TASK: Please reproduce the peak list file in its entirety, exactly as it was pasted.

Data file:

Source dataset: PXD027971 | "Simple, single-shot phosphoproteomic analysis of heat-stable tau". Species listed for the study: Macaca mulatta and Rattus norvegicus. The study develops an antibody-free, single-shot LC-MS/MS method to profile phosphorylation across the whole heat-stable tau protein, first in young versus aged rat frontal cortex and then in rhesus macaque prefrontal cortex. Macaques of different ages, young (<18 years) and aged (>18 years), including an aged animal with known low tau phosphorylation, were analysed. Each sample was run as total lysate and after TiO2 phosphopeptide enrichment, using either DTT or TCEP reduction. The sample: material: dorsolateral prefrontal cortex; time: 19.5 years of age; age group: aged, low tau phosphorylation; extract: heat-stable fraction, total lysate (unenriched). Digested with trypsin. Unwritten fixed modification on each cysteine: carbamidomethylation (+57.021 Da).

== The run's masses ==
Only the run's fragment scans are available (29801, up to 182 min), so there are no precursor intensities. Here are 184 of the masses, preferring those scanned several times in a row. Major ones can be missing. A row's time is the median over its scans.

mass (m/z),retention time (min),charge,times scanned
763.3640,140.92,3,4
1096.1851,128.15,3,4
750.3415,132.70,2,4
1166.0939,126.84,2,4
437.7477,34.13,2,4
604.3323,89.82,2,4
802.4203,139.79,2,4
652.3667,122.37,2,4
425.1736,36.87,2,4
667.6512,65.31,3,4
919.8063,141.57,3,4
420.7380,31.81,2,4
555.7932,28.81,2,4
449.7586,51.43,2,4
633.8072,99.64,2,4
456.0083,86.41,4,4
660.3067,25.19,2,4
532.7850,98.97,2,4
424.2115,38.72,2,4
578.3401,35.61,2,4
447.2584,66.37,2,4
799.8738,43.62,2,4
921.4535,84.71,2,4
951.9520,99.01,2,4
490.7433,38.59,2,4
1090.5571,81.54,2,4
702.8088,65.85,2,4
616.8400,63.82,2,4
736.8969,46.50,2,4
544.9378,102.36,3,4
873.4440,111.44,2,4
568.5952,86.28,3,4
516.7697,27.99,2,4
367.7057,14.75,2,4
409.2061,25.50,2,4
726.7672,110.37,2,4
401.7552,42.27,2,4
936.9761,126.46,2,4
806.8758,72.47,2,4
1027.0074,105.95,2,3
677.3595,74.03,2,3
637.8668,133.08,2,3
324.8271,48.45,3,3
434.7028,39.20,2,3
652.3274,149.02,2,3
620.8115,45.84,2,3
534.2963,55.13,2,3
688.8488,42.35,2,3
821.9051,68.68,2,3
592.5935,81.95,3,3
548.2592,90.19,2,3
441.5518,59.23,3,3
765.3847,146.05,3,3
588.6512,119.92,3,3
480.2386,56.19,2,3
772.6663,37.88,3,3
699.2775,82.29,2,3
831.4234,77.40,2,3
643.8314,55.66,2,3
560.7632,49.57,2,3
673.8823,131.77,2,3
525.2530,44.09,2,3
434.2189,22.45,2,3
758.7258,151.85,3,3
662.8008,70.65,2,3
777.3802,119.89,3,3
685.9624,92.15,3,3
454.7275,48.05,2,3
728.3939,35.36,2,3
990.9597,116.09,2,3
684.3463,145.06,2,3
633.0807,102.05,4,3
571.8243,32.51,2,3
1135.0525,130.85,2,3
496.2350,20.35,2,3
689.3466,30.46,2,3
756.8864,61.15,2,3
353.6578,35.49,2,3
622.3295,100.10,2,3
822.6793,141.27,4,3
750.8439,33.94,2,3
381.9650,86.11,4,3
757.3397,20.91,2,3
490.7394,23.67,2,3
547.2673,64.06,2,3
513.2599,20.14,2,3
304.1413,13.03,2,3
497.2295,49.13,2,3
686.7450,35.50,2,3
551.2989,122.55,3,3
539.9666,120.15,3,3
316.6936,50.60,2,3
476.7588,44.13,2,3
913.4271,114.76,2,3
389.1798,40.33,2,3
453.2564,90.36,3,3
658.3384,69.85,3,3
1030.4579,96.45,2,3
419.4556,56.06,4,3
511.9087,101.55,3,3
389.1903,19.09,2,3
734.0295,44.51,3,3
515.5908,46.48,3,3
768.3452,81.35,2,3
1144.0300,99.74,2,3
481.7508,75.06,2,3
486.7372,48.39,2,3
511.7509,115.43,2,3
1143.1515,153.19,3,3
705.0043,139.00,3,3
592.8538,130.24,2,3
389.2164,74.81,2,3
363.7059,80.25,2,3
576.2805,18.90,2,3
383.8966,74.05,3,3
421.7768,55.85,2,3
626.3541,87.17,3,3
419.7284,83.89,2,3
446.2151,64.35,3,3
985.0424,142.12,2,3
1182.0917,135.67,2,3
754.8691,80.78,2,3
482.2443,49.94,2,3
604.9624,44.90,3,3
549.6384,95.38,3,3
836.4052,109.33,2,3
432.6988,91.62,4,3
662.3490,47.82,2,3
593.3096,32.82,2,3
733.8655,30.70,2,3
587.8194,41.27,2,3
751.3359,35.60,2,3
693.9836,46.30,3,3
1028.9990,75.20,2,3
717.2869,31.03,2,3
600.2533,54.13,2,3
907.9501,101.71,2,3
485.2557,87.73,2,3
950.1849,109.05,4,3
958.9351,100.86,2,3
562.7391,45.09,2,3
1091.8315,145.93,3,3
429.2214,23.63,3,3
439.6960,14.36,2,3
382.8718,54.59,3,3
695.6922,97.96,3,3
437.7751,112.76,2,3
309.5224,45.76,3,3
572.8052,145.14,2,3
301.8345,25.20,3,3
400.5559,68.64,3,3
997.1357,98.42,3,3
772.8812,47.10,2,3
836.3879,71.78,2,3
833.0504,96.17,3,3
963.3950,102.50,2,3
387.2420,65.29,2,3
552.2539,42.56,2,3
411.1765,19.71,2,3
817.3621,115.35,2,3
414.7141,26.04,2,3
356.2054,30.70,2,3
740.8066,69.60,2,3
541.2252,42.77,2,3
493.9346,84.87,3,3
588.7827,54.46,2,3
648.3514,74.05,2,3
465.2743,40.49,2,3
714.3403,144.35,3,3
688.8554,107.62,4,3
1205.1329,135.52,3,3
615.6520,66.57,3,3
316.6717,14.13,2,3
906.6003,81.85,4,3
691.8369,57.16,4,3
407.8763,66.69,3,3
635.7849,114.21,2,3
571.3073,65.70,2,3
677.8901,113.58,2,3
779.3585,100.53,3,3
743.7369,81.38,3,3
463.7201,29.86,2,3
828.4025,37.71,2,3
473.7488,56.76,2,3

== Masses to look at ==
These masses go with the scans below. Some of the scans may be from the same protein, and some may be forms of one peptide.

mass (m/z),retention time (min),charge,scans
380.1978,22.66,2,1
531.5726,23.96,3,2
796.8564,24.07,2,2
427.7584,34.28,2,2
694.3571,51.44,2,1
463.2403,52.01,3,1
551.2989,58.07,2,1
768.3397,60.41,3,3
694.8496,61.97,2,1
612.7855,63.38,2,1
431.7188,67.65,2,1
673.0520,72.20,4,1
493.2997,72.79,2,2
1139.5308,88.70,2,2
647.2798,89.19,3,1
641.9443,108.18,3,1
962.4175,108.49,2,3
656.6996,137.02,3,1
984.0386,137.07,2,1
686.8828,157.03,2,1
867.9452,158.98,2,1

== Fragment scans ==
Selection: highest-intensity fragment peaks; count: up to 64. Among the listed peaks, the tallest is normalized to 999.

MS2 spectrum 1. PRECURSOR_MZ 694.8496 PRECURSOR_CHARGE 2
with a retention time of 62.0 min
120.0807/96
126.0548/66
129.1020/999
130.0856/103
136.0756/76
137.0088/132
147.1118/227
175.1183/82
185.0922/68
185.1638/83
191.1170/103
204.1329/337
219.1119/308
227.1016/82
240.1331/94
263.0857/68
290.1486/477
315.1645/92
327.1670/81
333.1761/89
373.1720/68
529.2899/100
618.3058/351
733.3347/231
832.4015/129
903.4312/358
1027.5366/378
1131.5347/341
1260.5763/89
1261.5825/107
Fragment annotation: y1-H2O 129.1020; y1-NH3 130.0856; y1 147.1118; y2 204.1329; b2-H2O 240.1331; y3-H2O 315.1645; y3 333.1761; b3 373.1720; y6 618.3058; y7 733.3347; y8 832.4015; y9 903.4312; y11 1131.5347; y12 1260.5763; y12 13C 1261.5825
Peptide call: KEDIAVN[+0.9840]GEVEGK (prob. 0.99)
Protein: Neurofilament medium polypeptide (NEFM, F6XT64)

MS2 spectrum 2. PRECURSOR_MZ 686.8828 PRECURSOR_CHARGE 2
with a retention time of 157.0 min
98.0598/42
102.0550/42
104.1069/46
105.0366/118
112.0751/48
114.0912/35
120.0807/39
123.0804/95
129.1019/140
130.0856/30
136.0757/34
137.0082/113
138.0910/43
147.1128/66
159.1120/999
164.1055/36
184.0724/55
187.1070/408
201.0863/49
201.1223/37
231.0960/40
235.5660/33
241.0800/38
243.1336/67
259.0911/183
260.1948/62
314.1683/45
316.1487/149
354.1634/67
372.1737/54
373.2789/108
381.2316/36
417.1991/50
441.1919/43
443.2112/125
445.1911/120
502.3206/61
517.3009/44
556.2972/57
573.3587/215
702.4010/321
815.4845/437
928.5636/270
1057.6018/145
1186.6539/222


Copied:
Source dataset: PXD027971 | "Simple, single-shot phosphoproteomic analysis of heat-stable tau". Species listed for the study: Macaca mulatta and Rattus norvegicus. The study develops an antibody-free, single-shot LC-MS/MS method to profile phosphorylation across the whole heat-stable tau protein, first in young versus aged rat frontal cortex and then in rhesus macaque prefrontal cortex. Macaques of different ages, young (<18 years) and aged (>18 years), including an aged animal with known low tau phosphorylation, were analysed. Each sample was run as total lysate and after TiO2 phosphopeptide enrichment, using either DTT or TCEP reduction. The sample: material: dorsolateral prefrontal cortex; time: 19.5 years of age; age group: aged, low tau phosphorylation; extract: heat-stable fraction, total lysate (unenriched). Digested with trypsin. Unwritten fixed modification on each cysteine: carbamidomethylation (+57.021 Da).

== The run's masses ==
Only the run's fragment scans are available (29801, up to 182 min), so there are no precursor intensities. Here are 184 of the masses, preferring those scanned several times in a row. Major ones can be missing. A row's time is the median over its scans.

mass (m/z),retention time (min),charge,times scanned
763.3640,140.92,3,4
1096.1851,128.15,3,4
750.3415,132.70,2,4
1166.0939,126.84,2,4
437.7477,34.13,2,4
604.3323,89.82,2,4
802.4203,139.79,2,4
652.3667,122.37,2,4
425.1736,36.87,2,4
667.6512,65.31,3,4
919.8063,141.57,3,4
420.7380,31.81,2,4
555.7932,28.81,2,4
449.7586,51.43,2,4
633.8072,99.64,2,4
456.0083,86.41,4,4
660.3067,25.19,2,4
532.7850,98.97,2,4
424.2115,38.72,2,4
578.3401,35.61,2,4
447.2584,66.37,2,4
799.8738,43.62,2,4
921.4535,84.71,2,4
951.9520,99.01,2,4
490.7433,38.59,2,4
1090.5571,81.54,2,4
702.8088,65.85,2,4
616.8400,63.82,2,4
736.8969,46.50,2,4
544.9378,102.36,3,4
873.4440,111.44,2,4
568.5952,86.28,3,4
516.7697,27.99,2,4
367.7057,14.75,2,4
409.2061,25.50,2,4
726.7672,110.37,2,4
401.7552,42.27,2,4
936.9761,126.46,2,4
806.8758,72.47,2,4
1027.0074,105.95,2,3
677.3595,74.03,2,3
637.8668,133.08,2,3
324.8271,48.45,3,3
434.7028,39.20,2,3
652.3274,149.02,2,3
620.8115,45.84,2,3
534.2963,55.13,2,3
688.8488,42.35,2,3
821.9051,68.68,2,3
592.5935,81.95,3,3
548.2592,90.19,2,3
441.5518,59.23,3,3
765.3847,146.05,3,3
588.6512,119.92,3,3
480.2386,56.19,2,3
772.6663,37.88,3,3
699.2775,82.29,2,3
831.4234,77.40,2,3
643.8314,55.66,2,3
560.7632,49.57,2,3
673.8823,131.77,2,3
525.2530,44.09,2,3
434.2189,22.45,2,3
758.7258,151.85,3,3
662.8008,70.65,2,3
777.3802,119.89,3,3
685.9624,92.15,3,3
454.7275,48.05,2,3
728.3939,35.36,2,3
990.9597,116.09,2,3
684.3463,145.06,2,3
633.0807,102.05,4,3
571.8243,32.51,2,3
1135.0525,130.85,2,3
496.2350,20.35,2,3
689.3466,30.46,2,3
756.8864,61.15,2,3
353.6578,35.49,2,3
622.3295,100.10,2,3
822.6793,141.27,4,3
750.8439,33.94,2,3
381.9650,86.11,4,3
757.3397,20.91,2,3
490.7394,23.67,2,3
547.2673,64.06,2,3
513.2599,20.14,2,3
304.1413,13.03,2,3
497.2295,49.13,2,3
686.7450,35.50,2,3
551.2989,122.55,3,3
539.9666,120.15,3,3
316.6936,50.60,2,3
476.7588,44.13,2,3
913.4271,114.76,2,3
389.1798,40.33,2,3
453.2564,90.36,3,3
658.3384,69.85,3,3
1030.4579,96.45,2,3
419.4556,56.06,4,3
511.9087,101.55,3,3
389.1903,19.09,2,3
734.0295,44.51,3,3
515.5908,46.48,3,3
768.3452,81.35,2,3
1144.0300,99.74,2,3
481.7508,75.06,2,3
486.7372,48.39,2,3
511.7509,115.43,2,3
1143.1515,153.19,3,3
705.0043,139.00,3,3
592.8538,130.24,2,3
389.2164,74.81,2,3
363.7059,80.25,2,3
576.2805,18.90,2,3
383.8966,74.05,3,3
421.7768,55.85,2,3
626.3541,87.17,3,3
419.7284,83.89,2,3
446.2151,64.35,3,3
985.0424,142.12,2,3
1182.0917,135.67,2,3
754.8691,80.78,2,3
482.2443,49.94,2,3
604.9624,44.90,3,3
549.6384,95.38,3,3
836.4052,109.33,2,3
432.6988,91.62,4,3
662.3490,47.82,2,3
593.3096,32.82,2,3
733.8655,30.70,2,3
587.8194,41.27,2,3
751.3359,35.60,2,3
693.9836,46.30,3,3
1028.9990,75.20,2,3
717.2869,31.03,2,3
600.2533,54.13,2,3
907.9501,101.71,2,3
485.2557,87.73,2,3
950.1849,109.05,4,3
958.9351,100.86,2,3
562.7391,45.09,2,3
1091.8315,145.93,3,3
429.2214,23.63,3,3
439.6960,14.36,2,3
382.8718,54.59,3,3
695.6922,97.96,3,3
437.7751,112.76,2,3
309.5224,45.76,3,3
572.8052,145.14,2,3
301.8345,25.20,3,3
400.5559,68.64,3,3
997.1357,98.42,3,3
772.8812,47.10,2,3
836.3879,71.78,2,3
833.0504,96.17,3,3
963.3950,102.50,2,3
387.2420,65.29,2,3
552.2539,42.56,2,3
411.1765,19.71,2,3
817.3621,115.35,2,3
414.7141,26.04,2,3
356.2054,30.70,2,3
740.8066,69.60,2,3
541.2252,42.77,2,3
493.9346,84.87,3,3
588.7827,54.46,2,3
648.3514,74.05,2,3
465.2743,40.49,2,3
714.3403,144.35,3,3
688.8554,107.62,4,3
1205.1329,135.52,3,3
615.6520,66.57,3,3
316.6717,14.13,2,3
906.6003,81.85,4,3
691.8369,57.16,4,3
407.8763,66.69,3,3
635.7849,114.21,2,3
571.3073,65.70,2,3
677.8901,113.58,2,3
779.3585,100.53,3,3
743.7369,81.38,3,3
463.7201,29.86,2,3
828.4025,37.71,2,3
473.7488,56.76,2,3

== Masses to look at ==
These masses go with the scans below. Some of the scans may be from the same protein, and some may be forms of one peptide.

mass (m/z),retention time (min),charge,scans
380.1978,22.66,2,1
531.5726,23.96,3,2
796.8564,24.07,2,2
427.7584,34.28,2,2
694.3571,51.44,2,1
463.2403,52.01,3,1
551.2989,58.07,2,1
768.3397,60.41,3,3
694.8496,61.97,2,1
612.7855,63.38,2,1
431.7188,67.65,2,1
673.0520,72.20,4,1
493.2997,72.79,2,2
1139.5308,88.70,2,2
647.2798,89.19,3,1
641.9443,108.18,3,1
962.4175,108.49,2,3
656.6996,137.02,3,1
984.0386,137.07,2,1
686.8828,157.03,2,1
867.9452,158.98,2,1

== Fragment scans ==
Selection: highest-intensity fragment peaks; count: up to 64. Among the listed peaks, the tallest is normalized to 999.

MS2 spectrum 1. PRECURSOR_MZ 694.8496 PRECURSOR_CHARGE 2
with a retention time of 62.0 min
120.0807/96
126.0548/66
129.1020/999
130.0856/103
136.0756/76
137.0088/132
147.1118/227
175.1183/82
185.0922/68
185.1638/83
191.1170/103
204.1329/337
219.1119/308
227.1016/82
240.1331/94
263.0857/68
290.1486/477
315.1645/92
327.1670/81
333.1761/89
373.1720/68
529.2899/100
618.3058/351
733.3347/231
832.4015/129
903.4312/358
1027.5366/378
1131.5347/341
1260.5763/89
1261.5825/107
Fragment annotation: y1-H2O 129.1020; y1-NH3 130.0856; y1 147.1118; y2 204.1329; b2-H2O 240.1331; y3-H2O 315.1645; y3 333.1761; b3 373.1720; y6 618.3058; y7 733.3347; y8 832.4015; y9 903.4312; y11 1131.5347; y12 1260.5763; y12 13C 1261.5825
Peptide call: KEDIAVN[+0.9840]GEVEGK (prob. 0.99)
Protein: Neurofilament medium polypeptide (NEFM, F6XT64)

MS2 spectrum 2. PRECURSOR_MZ 686.8828 PRECURSOR_CHARGE 2
with a retention time of 157.0 min
98.0598/42
102.0550/42
104.1069/46
105.0366/118
112.0751/48
114.0912/35
120.0807/39
123.0804/95
129.1019/140
130.0856/30
136.0757/34
137.0082/113
138.0910/43
147.1128/66
159.1120/999
164.1055/36
184.0724/55
187.1070/408
201.0863/49
201.1223/37
231.0960/40
235.5660/33
241.0800/38
243.1336/67
259.0911/183
260.1948/62
314.1683/45
316.1487/149
354.1634/67
372.1737/54
373.2789/108
381.2316/36
417.1991/50
441.1919/43
443.2112/125
445.1911/120
502.3206/61
517.3009/44
556.2972/57
573.3587/215
702.4010/321
815.4845/437
928.5636/270
1057.6018/145
1186.6539/222